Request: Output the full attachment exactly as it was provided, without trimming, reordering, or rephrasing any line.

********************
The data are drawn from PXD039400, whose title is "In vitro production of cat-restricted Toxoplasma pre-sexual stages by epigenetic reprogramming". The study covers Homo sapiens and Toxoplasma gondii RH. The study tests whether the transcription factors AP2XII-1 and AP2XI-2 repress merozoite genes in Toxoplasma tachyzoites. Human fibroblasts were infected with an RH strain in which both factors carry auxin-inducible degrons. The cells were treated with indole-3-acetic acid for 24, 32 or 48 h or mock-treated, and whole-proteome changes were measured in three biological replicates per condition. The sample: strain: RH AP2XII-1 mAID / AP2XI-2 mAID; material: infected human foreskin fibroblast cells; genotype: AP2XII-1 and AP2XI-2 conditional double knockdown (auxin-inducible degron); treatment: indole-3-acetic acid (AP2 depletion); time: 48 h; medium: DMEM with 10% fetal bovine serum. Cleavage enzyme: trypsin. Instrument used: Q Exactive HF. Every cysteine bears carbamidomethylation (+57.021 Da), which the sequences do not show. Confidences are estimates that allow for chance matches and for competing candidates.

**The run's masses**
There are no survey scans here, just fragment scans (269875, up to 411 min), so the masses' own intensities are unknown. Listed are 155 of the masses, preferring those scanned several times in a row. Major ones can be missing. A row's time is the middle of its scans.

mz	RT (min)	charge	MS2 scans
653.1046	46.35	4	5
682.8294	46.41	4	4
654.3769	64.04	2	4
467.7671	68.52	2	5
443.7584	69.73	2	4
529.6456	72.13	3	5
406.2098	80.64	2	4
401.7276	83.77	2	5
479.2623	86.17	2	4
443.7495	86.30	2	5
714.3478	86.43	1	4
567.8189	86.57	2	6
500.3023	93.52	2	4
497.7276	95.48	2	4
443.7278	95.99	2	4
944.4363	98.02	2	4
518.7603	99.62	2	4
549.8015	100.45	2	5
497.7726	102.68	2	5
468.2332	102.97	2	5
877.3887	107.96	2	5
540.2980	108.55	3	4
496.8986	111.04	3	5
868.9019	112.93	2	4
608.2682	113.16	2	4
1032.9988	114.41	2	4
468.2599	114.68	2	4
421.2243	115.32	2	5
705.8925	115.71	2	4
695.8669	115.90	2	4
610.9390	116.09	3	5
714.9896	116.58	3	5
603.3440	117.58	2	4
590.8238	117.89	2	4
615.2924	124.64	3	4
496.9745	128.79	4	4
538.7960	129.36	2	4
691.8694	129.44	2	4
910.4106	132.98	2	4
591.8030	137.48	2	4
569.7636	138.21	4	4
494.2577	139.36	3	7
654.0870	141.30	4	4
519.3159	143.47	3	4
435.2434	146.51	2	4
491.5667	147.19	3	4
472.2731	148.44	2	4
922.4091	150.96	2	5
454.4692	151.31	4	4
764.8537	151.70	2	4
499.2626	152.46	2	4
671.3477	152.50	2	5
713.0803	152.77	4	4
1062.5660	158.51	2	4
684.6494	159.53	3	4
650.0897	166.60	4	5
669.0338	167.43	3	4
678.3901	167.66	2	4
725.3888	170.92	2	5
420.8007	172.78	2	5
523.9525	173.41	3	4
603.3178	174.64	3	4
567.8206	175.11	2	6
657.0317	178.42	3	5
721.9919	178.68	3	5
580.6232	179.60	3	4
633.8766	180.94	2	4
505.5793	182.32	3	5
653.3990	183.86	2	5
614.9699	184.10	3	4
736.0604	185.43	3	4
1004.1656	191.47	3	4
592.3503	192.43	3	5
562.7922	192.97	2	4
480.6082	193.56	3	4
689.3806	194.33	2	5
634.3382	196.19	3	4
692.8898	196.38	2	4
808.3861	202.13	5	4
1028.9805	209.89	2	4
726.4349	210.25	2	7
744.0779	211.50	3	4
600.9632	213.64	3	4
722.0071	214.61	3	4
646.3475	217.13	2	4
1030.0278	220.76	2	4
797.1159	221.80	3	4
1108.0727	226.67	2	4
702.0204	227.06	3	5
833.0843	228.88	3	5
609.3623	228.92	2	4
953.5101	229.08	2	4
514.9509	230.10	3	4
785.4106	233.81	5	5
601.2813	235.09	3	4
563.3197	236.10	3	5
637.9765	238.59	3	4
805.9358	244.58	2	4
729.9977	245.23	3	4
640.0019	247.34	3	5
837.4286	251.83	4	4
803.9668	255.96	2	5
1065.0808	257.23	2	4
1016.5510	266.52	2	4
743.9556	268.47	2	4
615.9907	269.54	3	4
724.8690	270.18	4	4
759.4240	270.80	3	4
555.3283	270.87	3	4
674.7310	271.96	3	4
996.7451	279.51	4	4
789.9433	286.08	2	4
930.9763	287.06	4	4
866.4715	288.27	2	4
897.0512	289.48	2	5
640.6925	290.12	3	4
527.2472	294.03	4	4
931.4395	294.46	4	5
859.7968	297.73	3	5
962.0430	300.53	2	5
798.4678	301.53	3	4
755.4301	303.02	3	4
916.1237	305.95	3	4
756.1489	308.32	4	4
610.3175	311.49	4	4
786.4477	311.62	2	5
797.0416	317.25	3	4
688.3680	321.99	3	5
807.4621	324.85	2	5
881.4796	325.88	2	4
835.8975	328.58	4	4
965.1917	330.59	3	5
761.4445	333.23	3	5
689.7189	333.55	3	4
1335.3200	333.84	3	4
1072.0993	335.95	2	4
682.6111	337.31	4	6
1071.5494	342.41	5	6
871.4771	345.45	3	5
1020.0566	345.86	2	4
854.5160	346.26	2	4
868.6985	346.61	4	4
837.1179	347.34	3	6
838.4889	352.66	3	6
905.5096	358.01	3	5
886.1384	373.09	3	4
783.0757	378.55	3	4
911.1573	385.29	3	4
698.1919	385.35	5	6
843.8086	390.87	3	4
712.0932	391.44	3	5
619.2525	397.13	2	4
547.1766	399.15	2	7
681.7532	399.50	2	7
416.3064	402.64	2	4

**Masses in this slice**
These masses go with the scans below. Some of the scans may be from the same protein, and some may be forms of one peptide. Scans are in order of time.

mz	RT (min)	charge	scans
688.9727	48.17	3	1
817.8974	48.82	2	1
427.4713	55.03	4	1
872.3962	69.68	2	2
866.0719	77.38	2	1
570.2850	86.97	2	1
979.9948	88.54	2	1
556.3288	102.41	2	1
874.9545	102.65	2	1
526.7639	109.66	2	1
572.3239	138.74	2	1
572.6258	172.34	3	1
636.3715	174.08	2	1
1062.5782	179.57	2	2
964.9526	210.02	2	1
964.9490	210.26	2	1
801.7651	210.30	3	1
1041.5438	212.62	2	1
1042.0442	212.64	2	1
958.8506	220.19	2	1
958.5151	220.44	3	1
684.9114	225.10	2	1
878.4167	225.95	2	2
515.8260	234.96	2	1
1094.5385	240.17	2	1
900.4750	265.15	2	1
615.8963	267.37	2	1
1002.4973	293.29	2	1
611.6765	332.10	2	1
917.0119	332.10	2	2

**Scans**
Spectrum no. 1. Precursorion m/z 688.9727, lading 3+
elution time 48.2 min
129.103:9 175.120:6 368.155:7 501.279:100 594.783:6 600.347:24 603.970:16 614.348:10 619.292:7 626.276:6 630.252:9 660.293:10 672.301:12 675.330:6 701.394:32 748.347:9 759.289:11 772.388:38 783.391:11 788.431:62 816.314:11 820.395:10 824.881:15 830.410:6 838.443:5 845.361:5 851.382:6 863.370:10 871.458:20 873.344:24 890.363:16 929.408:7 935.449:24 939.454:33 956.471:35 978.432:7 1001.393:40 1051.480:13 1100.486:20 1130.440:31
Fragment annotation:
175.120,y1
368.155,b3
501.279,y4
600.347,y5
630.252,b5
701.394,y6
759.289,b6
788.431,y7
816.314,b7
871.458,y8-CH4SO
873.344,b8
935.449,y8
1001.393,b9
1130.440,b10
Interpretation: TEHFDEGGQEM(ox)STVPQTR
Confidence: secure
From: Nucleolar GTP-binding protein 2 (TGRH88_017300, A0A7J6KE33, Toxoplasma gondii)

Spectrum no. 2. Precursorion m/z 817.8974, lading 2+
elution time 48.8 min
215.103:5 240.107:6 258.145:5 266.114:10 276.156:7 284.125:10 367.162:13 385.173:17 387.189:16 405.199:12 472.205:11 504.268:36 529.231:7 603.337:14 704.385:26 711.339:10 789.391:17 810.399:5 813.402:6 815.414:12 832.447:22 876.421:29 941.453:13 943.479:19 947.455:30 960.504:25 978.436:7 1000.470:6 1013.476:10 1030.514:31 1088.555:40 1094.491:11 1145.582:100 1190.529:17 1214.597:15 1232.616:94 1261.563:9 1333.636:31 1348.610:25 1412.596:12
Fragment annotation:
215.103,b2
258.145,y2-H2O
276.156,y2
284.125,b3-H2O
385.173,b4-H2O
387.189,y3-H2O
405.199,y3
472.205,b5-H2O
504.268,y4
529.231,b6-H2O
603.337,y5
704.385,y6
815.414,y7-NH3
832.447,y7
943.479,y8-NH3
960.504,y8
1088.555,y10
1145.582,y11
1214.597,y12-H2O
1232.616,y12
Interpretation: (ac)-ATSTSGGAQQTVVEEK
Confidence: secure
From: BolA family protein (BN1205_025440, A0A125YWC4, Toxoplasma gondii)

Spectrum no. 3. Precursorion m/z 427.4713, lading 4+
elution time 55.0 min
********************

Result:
The data are drawn from PXD039400, whose title is "In vitro production of cat-restricted Toxoplasma pre-sexual stages by epigenetic reprogramming". The study covers Homo sapiens and Toxoplasma gondii RH. The study tests whether the transcription factors AP2XII-1 and AP2XI-2 repress merozoite genes in Toxoplasma tachyzoites. Human fibroblasts were infected with an RH strain in which both factors carry auxin-inducible degrons. The cells were treated with indole-3-acetic acid for 24, 32 or 48 h or mock-treated, and whole-proteome changes were measured in three biological replicates per condition. The sample: strain: RH AP2XII-1 mAID / AP2XI-2 mAID; material: infected human foreskin fibroblast cells; genotype: AP2XII-1 and AP2XI-2 conditional double knockdown (auxin-inducible degron); treatment: indole-3-acetic acid (AP2 depletion); time: 48 h; medium: DMEM with 10% fetal bovine serum. Cleavage enzyme: trypsin. Instrument used: Q Exactive HF. Every cysteine bears carbamidomethylation (+57.021 Da), which the sequences do not show. Confidences are estimates that allow for chance matches and for competing candidates.

**The run's masses**
There are no survey scans here, just fragment scans (269875, up to 411 min), so the masses' own intensities are unknown. Listed are 155 of the masses, preferring those scanned several times in a row. Major ones can be missing. A row's time is the middle of its scans.

mz	RT (min)	charge	MS2 scans
653.1046	46.35	4	5
682.8294	46.41	4	4
654.3769	64.04	2	4
467.7671	68.52	2	5
443.7584	69.73	2	4
529.6456	72.13	3	5
406.2098	80.64	2	4
401.7276	83.77	2	5
479.2623	86.17	2	4
443.7495	86.30	2	5
714.3478	86.43	1	4
567.8189	86.57	2	6
500.3023	93.52	2	4
497.7276	95.48	2	4
443.7278	95.99	2	4
944.4363	98.02	2	4
518.7603	99.62	2	4
549.8015	100.45	2	5
497.7726	102.68	2	5
468.2332	102.97	2	5
877.3887	107.96	2	5
540.2980	108.55	3	4
496.8986	111.04	3	5
868.9019	112.93	2	4
608.2682	113.16	2	4
1032.9988	114.41	2	4
468.2599	114.68	2	4
421.2243	115.32	2	5
705.8925	115.71	2	4
695.8669	115.90	2	4
610.9390	116.09	3	5
714.9896	116.58	3	5
603.3440	117.58	2	4
590.8238	117.89	2	4
615.2924	124.64	3	4
496.9745	128.79	4	4
538.7960	129.36	2	4
691.8694	129.44	2	4
910.4106	132.98	2	4
591.8030	137.48	2	4
569.7636	138.21	4	4
494.2577	139.36	3	7
654.0870	141.30	4	4
519.3159	143.47	3	4
435.2434	146.51	2	4
491.5667	147.19	3	4
472.2731	148.44	2	4
922.4091	150.96	2	5
454.4692	151.31	4	4
764.8537	151.70	2	4
499.2626	152.46	2	4
671.3477	152.50	2	5
713.0803	152.77	4	4
1062.5660	158.51	2	4
684.6494	159.53	3	4
650.0897	166.60	4	5
669.0338	167.43	3	4
678.3901	167.66	2	4
725.3888	170.92	2	5
420.8007	172.78	2	5
523.9525	173.41	3	4
603.3178	174.64	3	4
567.8206	175.11	2	6
657.0317	178.42	3	5
721.9919	178.68	3	5
580.6232	179.60	3	4
633.8766	180.94	2	4
505.5793	182.32	3	5
653.3990	183.86	2	5
614.9699	184.10	3	4
736.0604	185.43	3	4
1004.1656	191.47	3	4
592.3503	192.43	3	5
562.7922	192.97	2	4
480.6082	193.56	3	4
689.3806	194.33	2	5
634.3382	196.19	3	4
692.8898	196.38	2	4
808.3861	202.13	5	4
1028.9805	209.89	2	4
726.4349	210.25	2	7
744.0779	211.50	3	4
600.9632	213.64	3	4
722.0071	214.61	3	4
646.3475	217.13	2	4
1030.0278	220.76	2	4
797.1159	221.80	3	4
1108.0727	226.67	2	4
702.0204	227.06	3	5
833.0843	228.88	3	5
609.3623	228.92	2	4
953.5101	229.08	2	4
514.9509	230.10	3	4
785.4106	233.81	5	5
601.2813	235.09	3	4
563.3197	236.10	3	5
637.9765	238.59	3	4
805.9358	244.58	2	4
729.9977	245.23	3	4
640.0019	247.34	3	5
837.4286	251.83	4	4
803.9668	255.96	2	5
1065.0808	257.23	2	4
1016.5510	266.52	2	4
743.9556	268.47	2	4
615.9907	269.54	3	4
724.8690	270.18	4	4
759.4240	270.80	3	4
555.3283	270.87	3	4
674.7310	271.96	3	4
996.7451	279.51	4	4
789.9433	286.08	2	4
930.9763	287.06	4	4
866.4715	288.27	2	4
897.0512	289.48	2	5
640.6925	290.12	3	4
527.2472	294.03	4	4
931.4395	294.46	4	5
859.7968	297.73	3	5
962.0430	300.53	2	5
798.4678	301.53	3	4
755.4301	303.02	3	4
916.1237	305.95	3	4
756.1489	308.32	4	4
610.3175	311.49	4	4
786.4477	311.62	2	5
797.0416	317.25	3	4
688.3680	321.99	3	5
807.4621	324.85	2	5
881.4796	325.88	2	4
835.8975	328.58	4	4
965.1917	330.59	3	5
761.4445	333.23	3	5
689.7189	333.55	3	4
1335.3200	333.84	3	4
1072.0993	335.95	2	4
682.6111	337.31	4	6
1071.5494	342.41	5	6
871.4771	345.45	3	5
1020.0566	345.86	2	4
854.5160	346.26	2	4
868.6985	346.61	4	4
837.1179	347.34	3	6
838.4889	352.66	3	6
905.5096	358.01	3	5
886.1384	373.09	3	4
783.0757	378.55	3	4
911.1573	385.29	3	4
698.1919	385.35	5	6
843.8086	390.87	3	4
712.0932	391.44	3	5
619.2525	397.13	2	4
547.1766	399.15	2	7
681.7532	399.50	2	7
416.3064	402.64	2	4

**Masses in this slice**
These masses go with the scans below. Some of the scans may be from the same protein, and some may be forms of one peptide. Scans are in order of time.

mz	RT (min)	charge	scans
688.9727	48.17	3	1
817.8974	48.82	2	1
427.4713	55.03	4	1
872.3962	69.68	2	2
866.0719	77.38	2	1
570.2850	86.97	2	1
979.9948	88.54	2	1
556.3288	102.41	2	1
874.9545	102.65	2	1
526.7639	109.66	2	1
572.3239	138.74	2	1
572.6258	172.34	3	1
636.3715	174.08	2	1
1062.5782	179.57	2	2
964.9526	210.02	2	1
964.9490	210.26	2	1
801.7651	210.30	3	1
1041.5438	212.62	2	1
1042.0442	212.64	2	1
958.8506	220.19	2	1
958.5151	220.44	3	1
684.9114	225.10	2	1
878.4167	225.95	2	2
515.8260	234.96	2	1
1094.5385	240.17	2	1
900.4750	265.15	2	1
615.8963	267.37	2	1
1002.4973	293.29	2	1
611.6765	332.10	2	1
917.0119	332.10	2	2

**Scans**
Spectrum no. 1. Precursorion m/z 688.9727, lading 3+
elution time 48.2 min
129.103:9 175.120:6 368.155:7 501.279:100 594.783:6 600.347:24 603.970:16 614.348:10 619.292:7 626.276:6 630.252:9 660.293:10 672.301:12 675.330:6 701.394:32 748.347:9 759.289:11 772.388:38 783.391:11 788.431:62 816.314:11 820.395:10 824.881:15 830.410:6 838.443:5 845.361:5 851.382:6 863.370:10 871.458:20 873.344:24 890.363:16 929.408:7 935.449:24 939.454:33 956.471:35 978.432:7 1001.393:40 1051.480:13 1100.486:20 1130.440:31
Fragment annotation:
175.120,y1
368.155,b3
501.279,y4
600.347,y5
630.252,b5
701.394,y6
759.289,b6
788.431,y7
816.314,b7
871.458,y8-CH4SO
873.344,b8
935.449,y8
1001.393,b9
1130.440,b10
Interpretation: TEHFDEGGQEM(ox)STVPQTR
Confidence: secure
From: Nucleolar GTP-binding protein 2 (TGRH88_017300, A0A7J6KE33, Toxoplasma gondii)

Spectrum no. 2. Precursorion m/z 817.8974, lading 2+
elution time 48.8 min
215.103:5 240.107:6 258.145:5 266.114:10 276.156:7 284.125:10 367.162:13 385.173:17 387.189:16 405.199:12 472.205:11 504.268:36 529.231:7 603.337:14 704.385:26 711.339:10 789.391:17 810.399:5 813.402:6 815.414:12 832.447:22 876.421:29 941.453:13 943.479:19 947.455:30 960.504:25 978.436:7 1000.470:6 1013.476:10 1030.514:31 1088.555:40 1094.491:11 1145.582:100 1190.529:17 1214.597:15 1232.616:94 1261.563:9 1333.636:31 1348.610:25 1412.596:12
Fragment annotation:
215.103,b2
258.145,y2-H2O
276.156,y2
284.125,b3-H2O
385.173,b4-H2O
387.189,y3-H2O
405.199,y3
472.205,b5-H2O
504.268,y4
529.231,b6-H2O
603.337,y5
704.385,y6
815.414,y7-NH3
832.447,y7
943.479,y8-NH3
960.504,y8
1088.555,y10
1145.582,y11
1214.597,y12-H2O
1232.616,y12
Interpretation: (ac)-ATSTSGGAQQTVVEEK
Confidence: secure
From: BolA family protein (BN1205_025440, A0A125YWC4, Toxoplasma gondii)

Spectrum no. 3. Precursorion m/z 427.4713, lading 4+
elution time 55.0 min